# Can oxygen gas in air react with Mn3O4 to form MnO2?

I think $$\ce{MnO2}$$ at high temperature can be used as a catalyst for $$\ce{SO2 + O2 -> SO3}$$:

\begin{align} \ce{MnO2 + SO2 &-> MnSO4}\tag{1}\\ \ce{3 MnSO4 &-> Mn3O4 + SO2 + 2 SO3}\tag{2}\\ \ce{Mn3O4 + O2 &-> 3 MnO2}\tag{3} \end{align}

I think the first two reactions are possible, but I don't know about the third one.

• Intuitively, I suspect rather $\ce{Mn2O3},$ not $\ce{MnO2}.$ And yes, two first reactions look OK to me except you probably should've mentioned the temperatures. – andselisk Oct 27 '19 at 17:02
• $\ce{Mn2O3 -> Mn3O4}$ reaction has been discussed here: chemistry.stackexchange.com/questions/121339/… – Nilay Ghosh Oct 27 '19 at 17:34

Manganese(IV) oxide decomposes around 500 °C (German Wikipedia lists $$\pu{450 °C},$$ [1, p. 396] lists $$\pu{530–585 °C}):$$

$$\ce{4 MnO2 ->[\sim\pu{500 °C}] 2 Mn2O3 + O2}\label{rxn:1}\tag{R1}$$

On the other hand, according to [2, p. 12], $$\ce{Mn3O4}$$ reacts with oxygen only above $$\pu{500 °C}$$ and forms manganese(III) oxide:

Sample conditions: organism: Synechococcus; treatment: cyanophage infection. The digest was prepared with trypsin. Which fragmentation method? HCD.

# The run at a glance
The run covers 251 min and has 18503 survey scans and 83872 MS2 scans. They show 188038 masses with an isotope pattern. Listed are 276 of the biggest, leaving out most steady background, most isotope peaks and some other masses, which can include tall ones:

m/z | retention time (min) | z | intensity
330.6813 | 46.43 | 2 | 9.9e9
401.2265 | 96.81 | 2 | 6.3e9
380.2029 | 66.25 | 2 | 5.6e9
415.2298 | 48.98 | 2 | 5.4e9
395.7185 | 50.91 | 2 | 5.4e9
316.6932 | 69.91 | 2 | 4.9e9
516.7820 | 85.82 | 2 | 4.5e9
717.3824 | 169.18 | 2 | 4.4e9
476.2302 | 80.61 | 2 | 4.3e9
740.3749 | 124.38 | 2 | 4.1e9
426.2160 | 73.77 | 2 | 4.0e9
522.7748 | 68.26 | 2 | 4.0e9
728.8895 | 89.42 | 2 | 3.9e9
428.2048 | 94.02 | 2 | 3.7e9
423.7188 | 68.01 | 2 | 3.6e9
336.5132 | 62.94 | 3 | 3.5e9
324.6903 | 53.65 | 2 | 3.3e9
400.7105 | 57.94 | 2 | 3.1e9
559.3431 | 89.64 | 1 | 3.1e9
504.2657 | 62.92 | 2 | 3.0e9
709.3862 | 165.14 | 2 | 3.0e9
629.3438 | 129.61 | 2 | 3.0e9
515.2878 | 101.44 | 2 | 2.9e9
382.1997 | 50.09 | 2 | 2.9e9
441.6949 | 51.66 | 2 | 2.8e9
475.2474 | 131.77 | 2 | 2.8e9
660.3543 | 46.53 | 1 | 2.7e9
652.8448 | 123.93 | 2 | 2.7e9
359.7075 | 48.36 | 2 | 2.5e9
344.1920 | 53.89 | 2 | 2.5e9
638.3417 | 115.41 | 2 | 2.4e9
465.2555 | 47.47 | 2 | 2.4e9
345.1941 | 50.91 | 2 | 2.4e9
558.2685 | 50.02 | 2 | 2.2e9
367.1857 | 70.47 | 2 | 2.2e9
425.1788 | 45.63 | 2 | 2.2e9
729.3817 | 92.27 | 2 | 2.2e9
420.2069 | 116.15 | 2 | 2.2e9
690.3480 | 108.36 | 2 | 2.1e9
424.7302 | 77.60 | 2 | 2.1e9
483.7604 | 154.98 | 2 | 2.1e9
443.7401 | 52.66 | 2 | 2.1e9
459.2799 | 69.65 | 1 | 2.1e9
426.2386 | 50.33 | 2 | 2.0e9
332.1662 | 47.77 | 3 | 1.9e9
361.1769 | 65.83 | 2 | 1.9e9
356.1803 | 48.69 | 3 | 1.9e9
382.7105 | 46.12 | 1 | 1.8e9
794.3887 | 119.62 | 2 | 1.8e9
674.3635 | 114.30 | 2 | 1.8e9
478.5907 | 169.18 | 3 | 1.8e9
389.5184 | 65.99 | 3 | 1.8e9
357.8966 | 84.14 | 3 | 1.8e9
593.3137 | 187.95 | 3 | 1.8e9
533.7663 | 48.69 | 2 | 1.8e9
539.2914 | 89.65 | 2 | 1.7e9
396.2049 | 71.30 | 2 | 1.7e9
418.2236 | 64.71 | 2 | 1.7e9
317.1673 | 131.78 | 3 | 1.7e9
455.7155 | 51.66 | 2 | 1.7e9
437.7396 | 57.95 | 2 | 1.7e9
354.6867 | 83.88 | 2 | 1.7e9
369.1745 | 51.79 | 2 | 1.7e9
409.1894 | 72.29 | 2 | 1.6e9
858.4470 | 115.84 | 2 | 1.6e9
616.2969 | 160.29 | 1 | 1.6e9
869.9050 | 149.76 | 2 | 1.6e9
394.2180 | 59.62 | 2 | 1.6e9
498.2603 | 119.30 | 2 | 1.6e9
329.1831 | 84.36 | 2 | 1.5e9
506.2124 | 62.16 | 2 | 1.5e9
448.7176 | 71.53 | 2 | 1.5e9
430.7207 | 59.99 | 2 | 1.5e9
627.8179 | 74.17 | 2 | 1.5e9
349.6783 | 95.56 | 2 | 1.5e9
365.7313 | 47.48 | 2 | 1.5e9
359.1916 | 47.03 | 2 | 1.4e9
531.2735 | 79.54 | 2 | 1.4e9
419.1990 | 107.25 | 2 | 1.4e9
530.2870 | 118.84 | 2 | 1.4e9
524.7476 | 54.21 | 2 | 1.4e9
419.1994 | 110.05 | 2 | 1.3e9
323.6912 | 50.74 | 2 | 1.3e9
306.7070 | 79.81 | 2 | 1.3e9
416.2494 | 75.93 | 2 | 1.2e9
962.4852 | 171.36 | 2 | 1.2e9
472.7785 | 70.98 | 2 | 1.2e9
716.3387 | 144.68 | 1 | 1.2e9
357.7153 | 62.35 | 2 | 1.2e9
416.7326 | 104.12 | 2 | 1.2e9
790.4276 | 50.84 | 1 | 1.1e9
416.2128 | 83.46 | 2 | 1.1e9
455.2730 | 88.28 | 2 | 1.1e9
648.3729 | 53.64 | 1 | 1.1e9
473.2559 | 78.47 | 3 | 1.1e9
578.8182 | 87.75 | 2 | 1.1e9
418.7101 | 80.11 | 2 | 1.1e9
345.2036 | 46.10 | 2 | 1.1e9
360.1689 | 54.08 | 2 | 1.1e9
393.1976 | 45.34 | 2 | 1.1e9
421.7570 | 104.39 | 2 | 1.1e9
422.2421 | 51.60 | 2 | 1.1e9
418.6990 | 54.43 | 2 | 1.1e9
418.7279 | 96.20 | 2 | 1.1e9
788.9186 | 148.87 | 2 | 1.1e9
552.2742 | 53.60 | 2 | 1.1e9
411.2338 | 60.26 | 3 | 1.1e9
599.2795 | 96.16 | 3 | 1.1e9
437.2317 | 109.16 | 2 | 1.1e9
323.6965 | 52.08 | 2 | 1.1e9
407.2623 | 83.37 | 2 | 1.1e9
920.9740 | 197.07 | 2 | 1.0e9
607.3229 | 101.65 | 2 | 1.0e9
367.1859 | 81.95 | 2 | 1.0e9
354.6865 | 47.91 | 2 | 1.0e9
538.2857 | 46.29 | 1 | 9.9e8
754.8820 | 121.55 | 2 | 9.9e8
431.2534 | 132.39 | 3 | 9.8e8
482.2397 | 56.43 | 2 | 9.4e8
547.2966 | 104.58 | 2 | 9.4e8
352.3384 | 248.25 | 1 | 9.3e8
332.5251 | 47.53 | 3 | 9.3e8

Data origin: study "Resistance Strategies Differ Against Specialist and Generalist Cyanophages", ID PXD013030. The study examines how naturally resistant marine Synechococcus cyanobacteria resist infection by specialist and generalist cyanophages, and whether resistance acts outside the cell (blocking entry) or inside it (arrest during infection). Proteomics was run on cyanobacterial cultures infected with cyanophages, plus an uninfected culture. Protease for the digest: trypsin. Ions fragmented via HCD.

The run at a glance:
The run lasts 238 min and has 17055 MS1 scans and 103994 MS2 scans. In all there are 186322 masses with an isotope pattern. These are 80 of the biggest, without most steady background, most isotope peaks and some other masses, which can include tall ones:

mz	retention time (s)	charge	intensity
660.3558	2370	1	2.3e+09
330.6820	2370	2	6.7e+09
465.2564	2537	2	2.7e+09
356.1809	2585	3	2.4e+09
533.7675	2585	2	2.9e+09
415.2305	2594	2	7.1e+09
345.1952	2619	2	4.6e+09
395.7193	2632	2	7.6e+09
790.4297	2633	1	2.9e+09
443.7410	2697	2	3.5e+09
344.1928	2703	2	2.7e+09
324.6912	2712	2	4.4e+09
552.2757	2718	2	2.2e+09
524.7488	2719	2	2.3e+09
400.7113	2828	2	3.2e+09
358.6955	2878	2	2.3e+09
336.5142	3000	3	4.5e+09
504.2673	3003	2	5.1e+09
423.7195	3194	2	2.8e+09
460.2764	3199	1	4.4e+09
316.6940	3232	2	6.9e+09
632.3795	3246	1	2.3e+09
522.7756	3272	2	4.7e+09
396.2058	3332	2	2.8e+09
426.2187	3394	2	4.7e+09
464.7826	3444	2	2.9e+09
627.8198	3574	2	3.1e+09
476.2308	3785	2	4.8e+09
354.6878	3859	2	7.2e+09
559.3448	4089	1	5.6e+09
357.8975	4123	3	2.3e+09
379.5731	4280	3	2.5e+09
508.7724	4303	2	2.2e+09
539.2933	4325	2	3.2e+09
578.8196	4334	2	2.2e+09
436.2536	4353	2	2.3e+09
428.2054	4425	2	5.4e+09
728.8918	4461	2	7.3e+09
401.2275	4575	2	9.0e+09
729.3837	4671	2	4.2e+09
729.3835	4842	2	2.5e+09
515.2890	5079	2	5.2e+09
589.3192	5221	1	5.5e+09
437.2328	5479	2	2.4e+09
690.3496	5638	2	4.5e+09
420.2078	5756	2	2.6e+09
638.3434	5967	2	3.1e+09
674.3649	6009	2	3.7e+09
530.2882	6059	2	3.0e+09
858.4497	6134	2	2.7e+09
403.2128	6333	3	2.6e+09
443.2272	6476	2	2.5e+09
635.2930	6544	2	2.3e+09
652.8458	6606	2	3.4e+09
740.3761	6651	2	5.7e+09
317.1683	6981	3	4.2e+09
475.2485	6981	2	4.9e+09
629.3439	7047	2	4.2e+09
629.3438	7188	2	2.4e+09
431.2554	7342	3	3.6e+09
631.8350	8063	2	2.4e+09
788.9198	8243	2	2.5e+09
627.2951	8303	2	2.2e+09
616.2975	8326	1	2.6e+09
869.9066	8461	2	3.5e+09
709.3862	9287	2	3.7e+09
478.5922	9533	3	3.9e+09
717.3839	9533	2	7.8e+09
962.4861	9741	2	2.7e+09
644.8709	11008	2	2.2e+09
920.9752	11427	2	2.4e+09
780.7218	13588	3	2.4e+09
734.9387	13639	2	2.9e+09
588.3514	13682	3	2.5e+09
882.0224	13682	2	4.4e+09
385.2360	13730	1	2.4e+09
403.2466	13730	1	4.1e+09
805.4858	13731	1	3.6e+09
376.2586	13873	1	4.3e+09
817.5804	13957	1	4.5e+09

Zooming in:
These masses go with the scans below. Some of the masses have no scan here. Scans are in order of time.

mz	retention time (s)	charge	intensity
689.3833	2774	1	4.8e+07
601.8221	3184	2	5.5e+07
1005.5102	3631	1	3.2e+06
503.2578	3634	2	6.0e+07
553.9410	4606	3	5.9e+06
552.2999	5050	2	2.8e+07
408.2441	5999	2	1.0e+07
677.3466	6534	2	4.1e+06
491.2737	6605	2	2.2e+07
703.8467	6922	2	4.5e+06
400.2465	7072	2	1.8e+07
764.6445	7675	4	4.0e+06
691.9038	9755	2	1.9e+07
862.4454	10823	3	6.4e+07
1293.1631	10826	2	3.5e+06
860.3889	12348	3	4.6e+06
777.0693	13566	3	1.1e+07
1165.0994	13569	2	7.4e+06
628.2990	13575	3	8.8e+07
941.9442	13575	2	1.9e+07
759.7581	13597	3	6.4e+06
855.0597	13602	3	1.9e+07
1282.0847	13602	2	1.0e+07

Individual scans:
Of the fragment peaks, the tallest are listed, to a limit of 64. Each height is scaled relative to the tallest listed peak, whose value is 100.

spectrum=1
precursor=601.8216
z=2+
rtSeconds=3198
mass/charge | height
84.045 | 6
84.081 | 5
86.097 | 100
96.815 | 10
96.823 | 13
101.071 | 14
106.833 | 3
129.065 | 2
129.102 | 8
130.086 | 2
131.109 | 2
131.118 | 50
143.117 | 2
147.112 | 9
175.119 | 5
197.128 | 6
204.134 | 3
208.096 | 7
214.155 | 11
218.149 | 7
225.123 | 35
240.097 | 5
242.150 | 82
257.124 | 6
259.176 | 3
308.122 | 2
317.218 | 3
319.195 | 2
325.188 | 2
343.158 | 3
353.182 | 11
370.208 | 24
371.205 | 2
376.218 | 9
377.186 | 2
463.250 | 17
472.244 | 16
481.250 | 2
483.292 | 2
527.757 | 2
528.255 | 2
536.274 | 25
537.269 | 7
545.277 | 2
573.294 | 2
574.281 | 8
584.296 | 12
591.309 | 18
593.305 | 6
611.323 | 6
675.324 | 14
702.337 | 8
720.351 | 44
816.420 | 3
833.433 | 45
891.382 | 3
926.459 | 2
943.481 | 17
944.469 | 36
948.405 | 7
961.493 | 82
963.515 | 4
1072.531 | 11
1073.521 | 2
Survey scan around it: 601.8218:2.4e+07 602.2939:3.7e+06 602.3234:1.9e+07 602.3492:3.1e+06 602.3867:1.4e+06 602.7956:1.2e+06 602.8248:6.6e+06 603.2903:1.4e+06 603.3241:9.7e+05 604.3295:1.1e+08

$$\ce{4 Mn3O4 + O2 ->[>\pu{500 °C}] 6 Mn2O3}\label{rxn:2}\tag{R2}$$

Upon further heating, the reaction in the opposite direction takes place [1, p. 396]:

$$\ce{6 Mn2O3 ->[>\pu{940–1090 °C}] 4 Mn3O4 + O2}\label{rxn:3}\tag{R3}$$

All in all, the third reaction you've proposed $$(\ce{Mn3O4 + O2 -> 3 MnO2})$$ is unlikely to occur and the product will be $$\ce{Mn2O3},$$ which unfortunately would break the catalytic cycle.

As for the first two reactions, they are described in the literature all right [1, pp. 397, 399]:

\begin{align} \ce{MnO2 + SO2 &->[\pu{450 °C}] MnSO4}\tag{1}\\ \ce{3 MnSO4 &->[\pu{850–1155 °C}] Mn3O4 + SO2 + 2 SO3}\tag{2}\\ \end{align}

Reactions \eqref{rxn:1}–\eqref{rxn:3} are also described in Greenwood's Chemistry of the elements: [3, pp. 1048–1049]:

It is $$\ce{MnO2},$$ however, which is by far the most important oxide in this group, though it is not the most stable oxide of manganese, decomposing to $$\ce{Mn2O3}$$ above about $$\pu{530 °C}$$ and being a useful oxidizing agent. […]

$$\ce{Mn3O4}$$ is formed when any oxide of manganese is heated to about $$\pu{1000 °C}$$ in air […].

If $$\ce{MnO2}$$ is heated less strongly (say $$,\pu{800 °C})$$ than is required to produce $$\ce{Mn3O4},$$ then the more stable α-form of $$\ce{Mn2O3}$$ results […].

### References

1. R. A. Lidin, V. A. Molochko, and L. L. Andreeva, Reactivity of Inorganic Substances, 3rd ed.; Khimia: Moscow, 2000. (in Russian)
2. Turova, N. Inorganic Chemistry in Tables; Springer: Heidelberg ; New York, 2011. ISBN 978-3-642-20486-9
3. Greenwood, N. N.; Earnshaw, A. Chemistry of the Elements, 2nd ed.; Butterworth-Heinemann: Oxford; Boston, 1997. ISBN 978-0-7506-3365-9.